Firefly - ADOPTED
*Updated 11-17-2016
"She has made great progress. She lunges and changes lead. I've had a saddle on her back a few times and ran her through obstacles. We have worked on some desensitization exercises. She is loved and adored. I'm very happy to have her," said IHR Firefly's adopter, Jaymi O.
  Click on either photo to enlarge it.
Photo below:  Our IHR Firefly on intake, the day we got her out of the kill pens.
She still had the sticker on her flank from having been at auction, some time before.
Click on this photo to see other photos of IHR Firefly in quarantine, May 2016.
This photo is one I took of Firefly.  I remember those two days vividly.  Firefly was our second save from the SS lot.  Our network was small, and my understanding of rescue transport seemed even smaller, at the time.  I thought I had quarantine for her, but as it turned out our wild little Firefly had to spend her first night, as an IHR horse, in the trailer.  After what felt like miles of calling, texting and messaging late into that night, I finally was able to find a quarantine location near Spokane, WA, about two hours, one way, from where we were near Prosser, WA.  I made arrangements with Marla B, fed and watered Firefly, got myself ready for the drive and we hit the road about nine the next morning, thankful to have a place to go.  Quarantine is so important to rescued horses from auctions and kill pens, as is a safe place to land for a fearful little horse that had little to no handling.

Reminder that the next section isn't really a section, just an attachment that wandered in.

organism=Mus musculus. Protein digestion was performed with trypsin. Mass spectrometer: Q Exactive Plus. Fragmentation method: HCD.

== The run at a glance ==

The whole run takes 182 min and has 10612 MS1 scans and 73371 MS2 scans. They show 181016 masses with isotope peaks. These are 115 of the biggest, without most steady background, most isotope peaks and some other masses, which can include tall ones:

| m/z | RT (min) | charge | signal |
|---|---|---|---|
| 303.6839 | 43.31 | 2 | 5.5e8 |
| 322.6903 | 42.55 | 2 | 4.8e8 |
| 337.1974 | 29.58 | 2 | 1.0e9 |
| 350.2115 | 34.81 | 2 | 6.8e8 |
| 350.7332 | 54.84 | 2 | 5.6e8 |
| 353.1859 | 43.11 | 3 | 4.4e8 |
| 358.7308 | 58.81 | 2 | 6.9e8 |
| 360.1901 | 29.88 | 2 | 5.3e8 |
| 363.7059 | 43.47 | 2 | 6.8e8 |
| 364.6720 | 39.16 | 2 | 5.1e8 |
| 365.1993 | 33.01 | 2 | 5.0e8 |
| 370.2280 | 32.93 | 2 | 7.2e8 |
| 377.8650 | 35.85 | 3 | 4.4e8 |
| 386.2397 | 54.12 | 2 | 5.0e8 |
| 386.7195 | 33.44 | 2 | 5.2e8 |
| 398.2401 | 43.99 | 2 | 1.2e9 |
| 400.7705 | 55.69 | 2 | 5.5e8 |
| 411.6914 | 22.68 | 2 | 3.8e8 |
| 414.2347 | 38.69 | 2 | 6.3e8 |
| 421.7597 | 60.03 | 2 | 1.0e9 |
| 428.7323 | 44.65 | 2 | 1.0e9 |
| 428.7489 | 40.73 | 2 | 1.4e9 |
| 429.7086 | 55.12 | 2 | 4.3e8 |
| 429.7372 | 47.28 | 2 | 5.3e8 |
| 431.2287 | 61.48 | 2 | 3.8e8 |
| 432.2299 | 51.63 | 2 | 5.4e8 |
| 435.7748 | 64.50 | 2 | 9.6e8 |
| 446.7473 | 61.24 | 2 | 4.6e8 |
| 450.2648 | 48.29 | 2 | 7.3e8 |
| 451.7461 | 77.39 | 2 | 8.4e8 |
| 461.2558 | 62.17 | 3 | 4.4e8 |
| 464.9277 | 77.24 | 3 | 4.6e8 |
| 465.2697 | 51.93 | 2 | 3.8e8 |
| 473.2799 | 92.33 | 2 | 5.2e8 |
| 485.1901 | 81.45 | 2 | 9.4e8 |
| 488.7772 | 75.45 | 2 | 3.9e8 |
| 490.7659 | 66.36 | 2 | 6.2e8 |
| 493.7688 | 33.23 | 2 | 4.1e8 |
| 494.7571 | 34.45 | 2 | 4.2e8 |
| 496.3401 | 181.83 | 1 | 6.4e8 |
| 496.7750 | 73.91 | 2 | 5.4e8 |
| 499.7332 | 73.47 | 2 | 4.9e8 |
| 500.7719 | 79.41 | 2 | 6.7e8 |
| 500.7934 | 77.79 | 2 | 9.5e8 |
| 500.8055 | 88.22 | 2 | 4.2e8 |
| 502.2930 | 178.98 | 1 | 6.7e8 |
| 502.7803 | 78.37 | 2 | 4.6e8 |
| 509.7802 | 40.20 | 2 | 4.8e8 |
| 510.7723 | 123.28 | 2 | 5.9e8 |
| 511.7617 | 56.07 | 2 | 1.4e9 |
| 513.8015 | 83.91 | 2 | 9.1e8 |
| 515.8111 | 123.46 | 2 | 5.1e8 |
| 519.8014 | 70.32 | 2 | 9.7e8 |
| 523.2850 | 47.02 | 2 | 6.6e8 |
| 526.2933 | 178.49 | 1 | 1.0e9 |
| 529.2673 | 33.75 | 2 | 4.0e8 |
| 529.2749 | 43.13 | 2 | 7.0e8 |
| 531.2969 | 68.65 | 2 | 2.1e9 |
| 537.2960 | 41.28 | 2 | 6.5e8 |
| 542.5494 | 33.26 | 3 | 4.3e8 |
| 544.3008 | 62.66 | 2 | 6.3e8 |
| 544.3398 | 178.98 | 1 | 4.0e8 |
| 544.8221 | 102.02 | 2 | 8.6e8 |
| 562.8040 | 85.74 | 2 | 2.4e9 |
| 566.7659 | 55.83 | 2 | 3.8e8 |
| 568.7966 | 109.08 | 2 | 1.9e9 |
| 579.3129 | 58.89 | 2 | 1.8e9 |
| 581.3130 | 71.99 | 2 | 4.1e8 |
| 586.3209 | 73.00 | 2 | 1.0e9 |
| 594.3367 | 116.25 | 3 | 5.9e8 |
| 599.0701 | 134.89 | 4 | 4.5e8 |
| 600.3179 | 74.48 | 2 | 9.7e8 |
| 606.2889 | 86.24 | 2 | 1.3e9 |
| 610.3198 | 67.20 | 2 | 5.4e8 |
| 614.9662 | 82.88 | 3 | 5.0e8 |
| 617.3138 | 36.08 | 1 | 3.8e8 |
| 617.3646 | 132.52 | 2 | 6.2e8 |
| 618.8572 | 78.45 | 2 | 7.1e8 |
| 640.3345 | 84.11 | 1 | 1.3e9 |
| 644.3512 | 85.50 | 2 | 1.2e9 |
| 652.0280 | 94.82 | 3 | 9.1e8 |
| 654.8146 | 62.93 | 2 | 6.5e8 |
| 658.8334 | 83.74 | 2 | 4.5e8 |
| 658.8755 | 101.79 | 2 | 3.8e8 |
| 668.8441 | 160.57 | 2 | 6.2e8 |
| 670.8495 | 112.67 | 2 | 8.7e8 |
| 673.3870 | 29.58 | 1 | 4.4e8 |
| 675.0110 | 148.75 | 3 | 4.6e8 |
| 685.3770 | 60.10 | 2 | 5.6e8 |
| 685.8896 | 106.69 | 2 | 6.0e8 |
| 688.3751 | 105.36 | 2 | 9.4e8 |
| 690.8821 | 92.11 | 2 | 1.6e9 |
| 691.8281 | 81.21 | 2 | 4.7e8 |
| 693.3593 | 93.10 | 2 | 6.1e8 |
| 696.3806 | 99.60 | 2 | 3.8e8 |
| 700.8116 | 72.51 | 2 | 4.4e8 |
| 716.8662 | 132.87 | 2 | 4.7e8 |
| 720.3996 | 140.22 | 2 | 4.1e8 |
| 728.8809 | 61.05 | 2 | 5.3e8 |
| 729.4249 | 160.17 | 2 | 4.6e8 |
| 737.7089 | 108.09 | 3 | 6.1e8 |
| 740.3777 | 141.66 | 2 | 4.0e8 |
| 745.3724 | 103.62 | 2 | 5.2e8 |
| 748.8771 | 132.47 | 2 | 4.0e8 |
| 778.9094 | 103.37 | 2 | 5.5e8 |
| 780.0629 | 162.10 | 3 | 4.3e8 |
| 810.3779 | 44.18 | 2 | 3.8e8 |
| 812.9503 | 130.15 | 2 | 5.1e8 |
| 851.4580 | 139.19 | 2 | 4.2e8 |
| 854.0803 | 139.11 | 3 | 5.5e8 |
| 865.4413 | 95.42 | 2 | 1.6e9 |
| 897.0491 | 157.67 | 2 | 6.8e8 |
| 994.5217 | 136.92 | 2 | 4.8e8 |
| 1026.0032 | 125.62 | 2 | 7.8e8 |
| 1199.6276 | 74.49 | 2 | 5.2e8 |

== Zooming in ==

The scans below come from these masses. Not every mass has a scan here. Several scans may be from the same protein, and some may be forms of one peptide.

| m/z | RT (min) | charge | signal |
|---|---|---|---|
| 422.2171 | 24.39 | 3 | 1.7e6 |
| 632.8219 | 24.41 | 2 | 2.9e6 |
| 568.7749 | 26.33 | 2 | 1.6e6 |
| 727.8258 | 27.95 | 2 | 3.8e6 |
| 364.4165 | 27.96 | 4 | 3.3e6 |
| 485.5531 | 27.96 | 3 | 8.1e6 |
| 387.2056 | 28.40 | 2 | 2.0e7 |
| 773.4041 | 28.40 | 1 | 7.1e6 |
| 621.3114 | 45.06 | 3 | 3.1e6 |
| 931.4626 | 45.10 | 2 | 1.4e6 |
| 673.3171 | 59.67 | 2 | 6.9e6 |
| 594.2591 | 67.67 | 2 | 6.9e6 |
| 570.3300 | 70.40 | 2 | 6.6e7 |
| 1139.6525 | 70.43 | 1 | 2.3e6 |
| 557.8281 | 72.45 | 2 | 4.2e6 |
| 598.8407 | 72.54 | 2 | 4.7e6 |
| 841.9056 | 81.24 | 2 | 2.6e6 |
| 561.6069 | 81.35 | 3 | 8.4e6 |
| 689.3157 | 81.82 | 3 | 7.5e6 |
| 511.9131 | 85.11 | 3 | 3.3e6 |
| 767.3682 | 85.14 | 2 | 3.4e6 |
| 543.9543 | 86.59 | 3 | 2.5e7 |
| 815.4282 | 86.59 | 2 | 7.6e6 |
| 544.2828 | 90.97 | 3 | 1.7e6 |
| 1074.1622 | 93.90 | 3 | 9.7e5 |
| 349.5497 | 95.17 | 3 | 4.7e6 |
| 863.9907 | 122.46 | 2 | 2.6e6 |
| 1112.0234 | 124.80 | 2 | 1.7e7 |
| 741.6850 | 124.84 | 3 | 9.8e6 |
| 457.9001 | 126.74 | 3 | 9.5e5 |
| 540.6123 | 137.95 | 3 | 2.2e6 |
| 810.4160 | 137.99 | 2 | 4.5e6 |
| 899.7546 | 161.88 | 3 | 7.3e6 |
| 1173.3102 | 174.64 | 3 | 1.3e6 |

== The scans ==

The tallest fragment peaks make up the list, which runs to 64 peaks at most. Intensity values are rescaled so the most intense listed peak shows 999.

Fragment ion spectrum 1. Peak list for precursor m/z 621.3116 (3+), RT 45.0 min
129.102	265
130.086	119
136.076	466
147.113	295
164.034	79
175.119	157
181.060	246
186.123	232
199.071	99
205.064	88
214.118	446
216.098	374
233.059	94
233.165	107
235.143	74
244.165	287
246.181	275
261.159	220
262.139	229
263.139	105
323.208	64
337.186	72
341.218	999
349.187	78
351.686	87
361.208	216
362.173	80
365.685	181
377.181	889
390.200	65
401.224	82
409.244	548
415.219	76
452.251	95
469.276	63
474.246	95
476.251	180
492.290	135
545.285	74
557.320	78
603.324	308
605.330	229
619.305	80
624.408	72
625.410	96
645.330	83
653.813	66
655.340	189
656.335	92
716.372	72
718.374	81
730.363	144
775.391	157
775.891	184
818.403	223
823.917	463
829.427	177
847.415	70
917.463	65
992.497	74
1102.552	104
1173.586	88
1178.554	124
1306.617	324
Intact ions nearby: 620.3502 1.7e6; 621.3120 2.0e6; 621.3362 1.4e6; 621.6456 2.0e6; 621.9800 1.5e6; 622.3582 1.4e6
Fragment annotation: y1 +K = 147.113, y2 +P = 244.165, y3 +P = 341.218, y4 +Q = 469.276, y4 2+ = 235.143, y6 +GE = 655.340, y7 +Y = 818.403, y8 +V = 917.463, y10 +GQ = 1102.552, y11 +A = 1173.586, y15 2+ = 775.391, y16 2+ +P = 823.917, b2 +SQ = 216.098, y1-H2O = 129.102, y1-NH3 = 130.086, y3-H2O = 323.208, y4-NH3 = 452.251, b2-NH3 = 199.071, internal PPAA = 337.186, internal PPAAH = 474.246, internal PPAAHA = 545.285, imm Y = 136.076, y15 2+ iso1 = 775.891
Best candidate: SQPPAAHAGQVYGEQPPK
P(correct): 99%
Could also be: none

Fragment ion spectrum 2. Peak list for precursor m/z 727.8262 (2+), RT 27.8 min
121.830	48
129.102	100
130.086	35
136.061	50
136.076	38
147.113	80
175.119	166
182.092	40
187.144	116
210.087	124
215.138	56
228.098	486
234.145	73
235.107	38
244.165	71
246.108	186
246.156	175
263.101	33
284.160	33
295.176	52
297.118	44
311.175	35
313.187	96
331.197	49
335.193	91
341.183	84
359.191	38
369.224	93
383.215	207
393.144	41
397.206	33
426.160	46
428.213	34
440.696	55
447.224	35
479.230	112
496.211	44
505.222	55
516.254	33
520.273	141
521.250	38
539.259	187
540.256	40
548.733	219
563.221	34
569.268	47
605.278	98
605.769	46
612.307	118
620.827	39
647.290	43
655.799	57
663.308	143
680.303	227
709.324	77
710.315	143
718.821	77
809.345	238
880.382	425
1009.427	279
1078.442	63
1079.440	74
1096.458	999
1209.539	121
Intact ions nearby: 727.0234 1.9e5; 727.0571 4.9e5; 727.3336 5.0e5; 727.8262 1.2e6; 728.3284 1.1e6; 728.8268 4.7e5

I picked Firefly up after her qt at Marla's, and brought her home to where I had my horses.  There, I was able to get a halter on her in the chute, and let her drag a short lead.  I began to work with her, approach and retreat, three to four times a week.  I took some short videos every couple of weeks of her progress, and she was getting better a little at a time about being approached and touched. 
During this time, Shelby A. was in contact with me, off and on, as he had been interested in Firefly while she was a the lot.  We arranged for him to pick her up at the WA State Horse Park, a few weeks later.  
It's these horses, the wild ones, that capture my heart the hardest, because without someone with the knowledge and experience to take them on, the slaughter pipeline can and will swallow their lives, whole. 
Today, I am thankful for those involved in saving IHR Firefly from that horror (Pat M. from Canada among others), and thankful for those who took the time to teach her, and for those who love her now. Lorrie Fox